Book Review: The Letter Killers Club by Sigizmund Krzhizhanovsky (1976)

The Letter Killers ClubThe Letter Killers Club by Sigizmund Krzhizhanovsky
My rating: 5 of 5 stars

Stop! Yes, You! Stop! Don’t Read Any Further!
No, I’m serious! Like SERIOUS! STOP!
I’m not going to repeat! STOP, RIGHT, HERE!

Ha, you didn’t listen, did you? Well then, be prepared to sever ties with only ever thing that made your enriching circle of reading, comprehending, reflecting, retrieving and disseminating complete (and) visible to the world : Words.

Writers, in essence, are professional word tamers; if the words walking down the lines were living creatures, they would surely fear and hate the pen’s nib as tamed animals do the raised whip.

You are at the entry gate of “The Letter Killers Club”, C/o Sigizmund Krzhizhanovsky, Perception Lane, PO: Floating Ideation, Wanderers District. Now, shed your pompous lexis at the phantasm rug and remove your premium-leather vocabulary shoes by its side. Ease the creases on your expressive forehead lest they still throb of your age ol’ garrulously decorative tremors. Done? Good. With this sterilization of words, we are qualified now to enter his club. Let’s step in.

This room we have stepped into is a white inflated lattice of skeletal black bookshelves that have been robbed off their spines. But did you think they are empty? Not quite. They are teeming with life like a new born; what they hold within their bosoms are a thousand thoughts that run amok the most creative mountains in the deepest allegorical whims but alas, not visible and thus, not comprehensible to the regular eye.

Here we meet 7 members, aptly known as ‘conceivers’, who shun everything from the word’s womb since

A thought or conception, in its quest for creative life, must separate itself from the written word, which traps it like a zoological specimen on the printed page.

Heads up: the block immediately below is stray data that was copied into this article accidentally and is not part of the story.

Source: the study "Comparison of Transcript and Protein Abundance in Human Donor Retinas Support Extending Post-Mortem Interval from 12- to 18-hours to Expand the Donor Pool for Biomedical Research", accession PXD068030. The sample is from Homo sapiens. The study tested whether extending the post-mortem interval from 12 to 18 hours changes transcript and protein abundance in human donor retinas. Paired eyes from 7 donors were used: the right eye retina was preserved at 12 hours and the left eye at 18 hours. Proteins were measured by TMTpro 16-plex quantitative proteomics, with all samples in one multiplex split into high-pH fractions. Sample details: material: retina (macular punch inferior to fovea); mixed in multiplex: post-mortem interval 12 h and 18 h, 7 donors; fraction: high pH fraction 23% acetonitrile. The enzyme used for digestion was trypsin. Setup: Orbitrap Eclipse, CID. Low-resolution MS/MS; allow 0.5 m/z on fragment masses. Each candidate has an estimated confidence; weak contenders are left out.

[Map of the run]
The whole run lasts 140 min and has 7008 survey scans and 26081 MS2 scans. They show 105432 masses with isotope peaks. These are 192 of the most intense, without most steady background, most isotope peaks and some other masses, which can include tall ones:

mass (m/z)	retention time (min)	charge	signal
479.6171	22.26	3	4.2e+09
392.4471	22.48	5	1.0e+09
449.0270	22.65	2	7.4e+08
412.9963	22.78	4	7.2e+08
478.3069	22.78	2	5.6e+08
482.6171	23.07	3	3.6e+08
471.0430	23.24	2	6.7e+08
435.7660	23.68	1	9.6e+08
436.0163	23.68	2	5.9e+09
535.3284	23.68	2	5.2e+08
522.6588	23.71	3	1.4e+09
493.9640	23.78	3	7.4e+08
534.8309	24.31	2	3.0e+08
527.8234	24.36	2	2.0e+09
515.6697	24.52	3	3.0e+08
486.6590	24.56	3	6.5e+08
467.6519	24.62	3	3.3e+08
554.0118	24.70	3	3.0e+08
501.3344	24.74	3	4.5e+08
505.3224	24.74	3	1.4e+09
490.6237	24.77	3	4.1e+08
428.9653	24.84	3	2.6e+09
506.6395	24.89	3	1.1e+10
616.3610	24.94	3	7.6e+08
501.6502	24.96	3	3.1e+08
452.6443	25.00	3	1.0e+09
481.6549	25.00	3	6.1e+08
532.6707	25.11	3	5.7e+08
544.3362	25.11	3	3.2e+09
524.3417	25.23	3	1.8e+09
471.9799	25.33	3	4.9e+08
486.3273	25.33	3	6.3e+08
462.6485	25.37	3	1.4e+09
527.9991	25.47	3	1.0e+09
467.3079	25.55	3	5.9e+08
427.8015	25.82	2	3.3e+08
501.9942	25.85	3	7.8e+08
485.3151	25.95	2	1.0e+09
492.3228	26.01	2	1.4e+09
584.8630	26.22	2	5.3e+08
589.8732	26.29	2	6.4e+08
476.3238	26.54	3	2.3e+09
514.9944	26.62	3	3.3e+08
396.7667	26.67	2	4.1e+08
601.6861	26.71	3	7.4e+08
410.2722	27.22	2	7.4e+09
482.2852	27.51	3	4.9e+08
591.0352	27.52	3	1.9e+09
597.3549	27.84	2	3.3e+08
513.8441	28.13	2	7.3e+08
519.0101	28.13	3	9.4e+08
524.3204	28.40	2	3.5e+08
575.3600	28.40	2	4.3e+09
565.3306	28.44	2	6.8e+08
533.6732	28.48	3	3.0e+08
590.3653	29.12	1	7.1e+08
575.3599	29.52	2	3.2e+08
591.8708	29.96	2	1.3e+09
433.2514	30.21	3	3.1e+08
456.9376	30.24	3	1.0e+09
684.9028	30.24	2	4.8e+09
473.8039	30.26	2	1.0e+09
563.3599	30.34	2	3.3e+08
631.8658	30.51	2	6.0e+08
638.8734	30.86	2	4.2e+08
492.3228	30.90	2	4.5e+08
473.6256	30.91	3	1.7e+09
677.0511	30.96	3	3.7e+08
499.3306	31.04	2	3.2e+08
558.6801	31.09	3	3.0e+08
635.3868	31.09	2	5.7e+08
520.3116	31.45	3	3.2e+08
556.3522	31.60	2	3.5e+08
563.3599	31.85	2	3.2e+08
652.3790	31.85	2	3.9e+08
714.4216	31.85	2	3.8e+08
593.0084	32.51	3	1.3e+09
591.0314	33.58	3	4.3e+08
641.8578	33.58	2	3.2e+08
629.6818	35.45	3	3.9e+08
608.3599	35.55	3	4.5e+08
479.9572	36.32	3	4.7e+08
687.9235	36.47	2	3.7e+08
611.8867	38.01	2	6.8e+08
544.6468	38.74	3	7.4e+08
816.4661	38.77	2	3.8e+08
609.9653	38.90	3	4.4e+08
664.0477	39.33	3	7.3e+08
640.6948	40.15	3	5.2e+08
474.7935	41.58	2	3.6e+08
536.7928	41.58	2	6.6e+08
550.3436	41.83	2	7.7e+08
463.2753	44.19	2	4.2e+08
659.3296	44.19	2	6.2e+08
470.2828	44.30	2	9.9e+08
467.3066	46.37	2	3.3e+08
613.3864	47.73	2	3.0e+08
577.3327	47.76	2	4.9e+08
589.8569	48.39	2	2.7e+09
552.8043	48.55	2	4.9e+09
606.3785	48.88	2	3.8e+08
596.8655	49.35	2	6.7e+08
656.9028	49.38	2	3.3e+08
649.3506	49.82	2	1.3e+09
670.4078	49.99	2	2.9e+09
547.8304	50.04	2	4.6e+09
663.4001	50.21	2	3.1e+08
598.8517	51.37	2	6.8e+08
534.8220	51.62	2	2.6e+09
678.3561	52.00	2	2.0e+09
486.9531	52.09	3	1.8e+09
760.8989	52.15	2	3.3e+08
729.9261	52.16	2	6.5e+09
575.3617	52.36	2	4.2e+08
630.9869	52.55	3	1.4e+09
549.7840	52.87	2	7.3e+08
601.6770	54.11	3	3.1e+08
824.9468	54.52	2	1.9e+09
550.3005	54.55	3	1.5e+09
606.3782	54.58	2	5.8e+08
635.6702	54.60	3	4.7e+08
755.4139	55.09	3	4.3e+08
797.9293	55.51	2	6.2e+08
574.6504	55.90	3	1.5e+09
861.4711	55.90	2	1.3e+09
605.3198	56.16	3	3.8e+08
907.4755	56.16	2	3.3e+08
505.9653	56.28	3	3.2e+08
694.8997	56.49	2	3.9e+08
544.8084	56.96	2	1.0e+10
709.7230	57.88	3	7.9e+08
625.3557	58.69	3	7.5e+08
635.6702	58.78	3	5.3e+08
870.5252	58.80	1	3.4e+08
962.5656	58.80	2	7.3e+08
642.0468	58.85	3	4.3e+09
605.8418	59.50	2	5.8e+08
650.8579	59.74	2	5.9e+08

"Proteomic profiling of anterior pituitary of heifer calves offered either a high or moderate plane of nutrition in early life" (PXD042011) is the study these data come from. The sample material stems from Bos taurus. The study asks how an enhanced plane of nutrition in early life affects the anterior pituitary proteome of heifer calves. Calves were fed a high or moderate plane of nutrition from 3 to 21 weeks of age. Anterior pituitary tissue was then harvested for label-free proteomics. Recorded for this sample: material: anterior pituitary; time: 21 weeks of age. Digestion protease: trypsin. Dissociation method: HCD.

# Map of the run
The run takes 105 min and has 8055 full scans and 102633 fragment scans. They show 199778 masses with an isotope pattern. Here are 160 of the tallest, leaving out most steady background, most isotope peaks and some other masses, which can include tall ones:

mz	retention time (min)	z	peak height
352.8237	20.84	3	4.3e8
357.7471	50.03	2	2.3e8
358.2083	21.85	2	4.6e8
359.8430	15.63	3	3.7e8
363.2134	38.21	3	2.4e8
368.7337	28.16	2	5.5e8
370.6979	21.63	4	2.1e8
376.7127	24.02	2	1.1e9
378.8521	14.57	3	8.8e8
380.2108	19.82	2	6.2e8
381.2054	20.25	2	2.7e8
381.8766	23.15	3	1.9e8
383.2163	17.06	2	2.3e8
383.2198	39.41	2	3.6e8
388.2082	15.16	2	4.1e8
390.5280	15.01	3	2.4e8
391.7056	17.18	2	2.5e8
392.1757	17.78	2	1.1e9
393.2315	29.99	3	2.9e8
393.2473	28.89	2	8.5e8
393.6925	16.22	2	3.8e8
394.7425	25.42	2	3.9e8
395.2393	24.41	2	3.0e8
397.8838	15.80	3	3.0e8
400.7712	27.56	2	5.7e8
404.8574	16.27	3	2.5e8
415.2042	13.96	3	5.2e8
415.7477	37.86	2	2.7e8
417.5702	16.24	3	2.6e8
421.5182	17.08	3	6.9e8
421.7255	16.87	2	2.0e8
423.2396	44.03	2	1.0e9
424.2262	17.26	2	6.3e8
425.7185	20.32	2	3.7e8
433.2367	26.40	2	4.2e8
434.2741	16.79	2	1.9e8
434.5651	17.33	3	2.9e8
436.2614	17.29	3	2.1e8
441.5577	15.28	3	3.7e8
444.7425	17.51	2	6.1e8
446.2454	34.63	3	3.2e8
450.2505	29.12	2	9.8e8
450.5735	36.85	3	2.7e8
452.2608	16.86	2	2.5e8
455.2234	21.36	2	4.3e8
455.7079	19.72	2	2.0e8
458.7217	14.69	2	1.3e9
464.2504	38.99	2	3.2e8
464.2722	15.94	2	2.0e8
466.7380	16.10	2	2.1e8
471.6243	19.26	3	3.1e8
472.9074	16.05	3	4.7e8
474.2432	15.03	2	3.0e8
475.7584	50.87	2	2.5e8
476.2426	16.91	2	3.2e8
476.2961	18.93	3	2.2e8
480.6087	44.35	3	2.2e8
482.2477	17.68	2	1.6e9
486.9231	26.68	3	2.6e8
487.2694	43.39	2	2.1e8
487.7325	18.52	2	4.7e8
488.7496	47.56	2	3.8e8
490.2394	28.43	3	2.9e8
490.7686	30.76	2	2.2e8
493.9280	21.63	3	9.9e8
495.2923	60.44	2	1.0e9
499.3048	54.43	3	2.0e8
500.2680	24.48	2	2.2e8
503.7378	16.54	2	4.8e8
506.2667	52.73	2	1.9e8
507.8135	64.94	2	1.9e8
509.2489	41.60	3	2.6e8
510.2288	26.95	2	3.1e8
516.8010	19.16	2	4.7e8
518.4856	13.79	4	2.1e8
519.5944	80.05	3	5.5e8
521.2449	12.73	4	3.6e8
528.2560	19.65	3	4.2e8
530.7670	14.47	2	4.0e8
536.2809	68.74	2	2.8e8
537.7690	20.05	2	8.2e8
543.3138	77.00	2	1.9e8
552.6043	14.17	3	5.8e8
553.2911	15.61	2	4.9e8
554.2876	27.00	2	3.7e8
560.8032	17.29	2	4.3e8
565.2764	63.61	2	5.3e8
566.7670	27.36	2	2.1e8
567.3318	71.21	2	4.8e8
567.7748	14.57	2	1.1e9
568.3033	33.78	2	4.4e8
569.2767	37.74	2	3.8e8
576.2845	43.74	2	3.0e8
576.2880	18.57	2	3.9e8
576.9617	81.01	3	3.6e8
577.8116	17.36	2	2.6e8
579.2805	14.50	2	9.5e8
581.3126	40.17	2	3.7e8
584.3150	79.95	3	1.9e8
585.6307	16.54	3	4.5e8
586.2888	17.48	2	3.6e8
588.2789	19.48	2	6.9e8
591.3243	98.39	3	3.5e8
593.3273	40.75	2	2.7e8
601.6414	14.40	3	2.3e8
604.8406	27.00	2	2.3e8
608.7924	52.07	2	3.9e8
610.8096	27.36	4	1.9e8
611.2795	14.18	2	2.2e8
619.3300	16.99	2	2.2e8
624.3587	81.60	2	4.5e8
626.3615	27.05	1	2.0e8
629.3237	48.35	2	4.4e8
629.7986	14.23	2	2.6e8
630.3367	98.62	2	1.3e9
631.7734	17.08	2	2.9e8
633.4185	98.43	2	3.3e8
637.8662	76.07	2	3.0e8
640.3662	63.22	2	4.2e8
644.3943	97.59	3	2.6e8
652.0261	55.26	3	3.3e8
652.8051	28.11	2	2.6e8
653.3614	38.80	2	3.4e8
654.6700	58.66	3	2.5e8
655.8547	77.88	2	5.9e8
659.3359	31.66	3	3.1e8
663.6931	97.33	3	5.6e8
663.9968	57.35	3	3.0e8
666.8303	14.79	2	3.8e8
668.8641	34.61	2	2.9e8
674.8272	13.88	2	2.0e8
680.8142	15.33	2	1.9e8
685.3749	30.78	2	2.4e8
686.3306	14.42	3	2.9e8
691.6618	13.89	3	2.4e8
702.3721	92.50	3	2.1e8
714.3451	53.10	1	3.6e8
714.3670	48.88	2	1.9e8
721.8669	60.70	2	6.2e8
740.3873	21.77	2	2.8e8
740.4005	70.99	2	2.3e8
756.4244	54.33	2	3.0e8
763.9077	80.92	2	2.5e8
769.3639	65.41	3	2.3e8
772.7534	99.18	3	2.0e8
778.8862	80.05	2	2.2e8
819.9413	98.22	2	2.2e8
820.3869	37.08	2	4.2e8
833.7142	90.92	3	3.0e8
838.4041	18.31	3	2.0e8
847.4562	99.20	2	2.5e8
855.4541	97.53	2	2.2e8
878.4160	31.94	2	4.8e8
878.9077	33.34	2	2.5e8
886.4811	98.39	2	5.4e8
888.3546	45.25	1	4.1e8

They meet every Saturday and on the behest of Zez, their president, Rar, Tyd, Das, Fev, Hig and Mov take turn to present a story every week which upon completion, serves as the fertile ground for further introspection. They prod the story with their incisive eye, feel its spine in their nimble minds, toss it in diverse scenarios and having arrived at its prime theme, place it in the correct shelf on the neatly stacked conception bookshelves.

But categorizing ideas, however, revolutionary, can come under severe contradictions since anything without definitive structure tantamounts to splintered interpretations and sensing this tide taking rather alarming proportions in the club, Zez brings an outsider, our narrator, one fine Saturday and directs him to simply be a part of the proceedings for the next few weeks, albeit keeping his faculties at full throttle.

So, for the next four Saturdays, we embark on a somewhat perplexing but undeniably thrilling journey. While in Rar’s ‘Actus Morbi’, we experience the quixotic dilemma of a theatrical actor when the ROLE refuses to accept him as his master, Tyd invokes a prickly, tingling sensation when a young, happy bride in ‘The Feast of the Ass’ is abruptly revealed the truth of ass in a dark, dense forest by a unnervingly calm priest. Having received lukewarm response to his idea, when Tyd tries to reform his story around the priest as a rather funny goliard who doubles up as jester in ‘The Goliard’s Sack’, Das savagely embosses his own with the very peculiar ‘Exes’ – a debatable idea of human brain being infected by artificially generated ’vibrophags’ to isolate the nervous consciousness from the musculature system, especially in the madmen. Fev tries to rein in the eccentricity by his own delineating thought, ‘Tale of Three Mouths’ where three friends transcend villages and towns to get the inscrutable answer to the purpose of a mouth. 

Getting repeatedly slapped by these whirlwind stories, our narrator is swarmed with more diminutive summaries than sunny clarities. But the power of idea has many silver linings and he tries to decode one by establishing an acquaintance with the unique Rar.

I tried to prove that we are not conceivers but eccentrics, harmless only owing to our self-isolation. A conception without a line of text, I argued, is like a needle without thread: it pricks, but does not sew.

But does Rar oblige under the rarified air of Zez’ authority and the stronghold of invisible manuscripts? Should we allow the avalanche of thoughts to bury us in knee deep snow of cryptic wisdom that may repeal a proven wit if plowed at too hard and restore a balmy intellect if excavated a tad swift?

A riddle is always made up of its answer; answers—so it has always been and will be—are older than questions.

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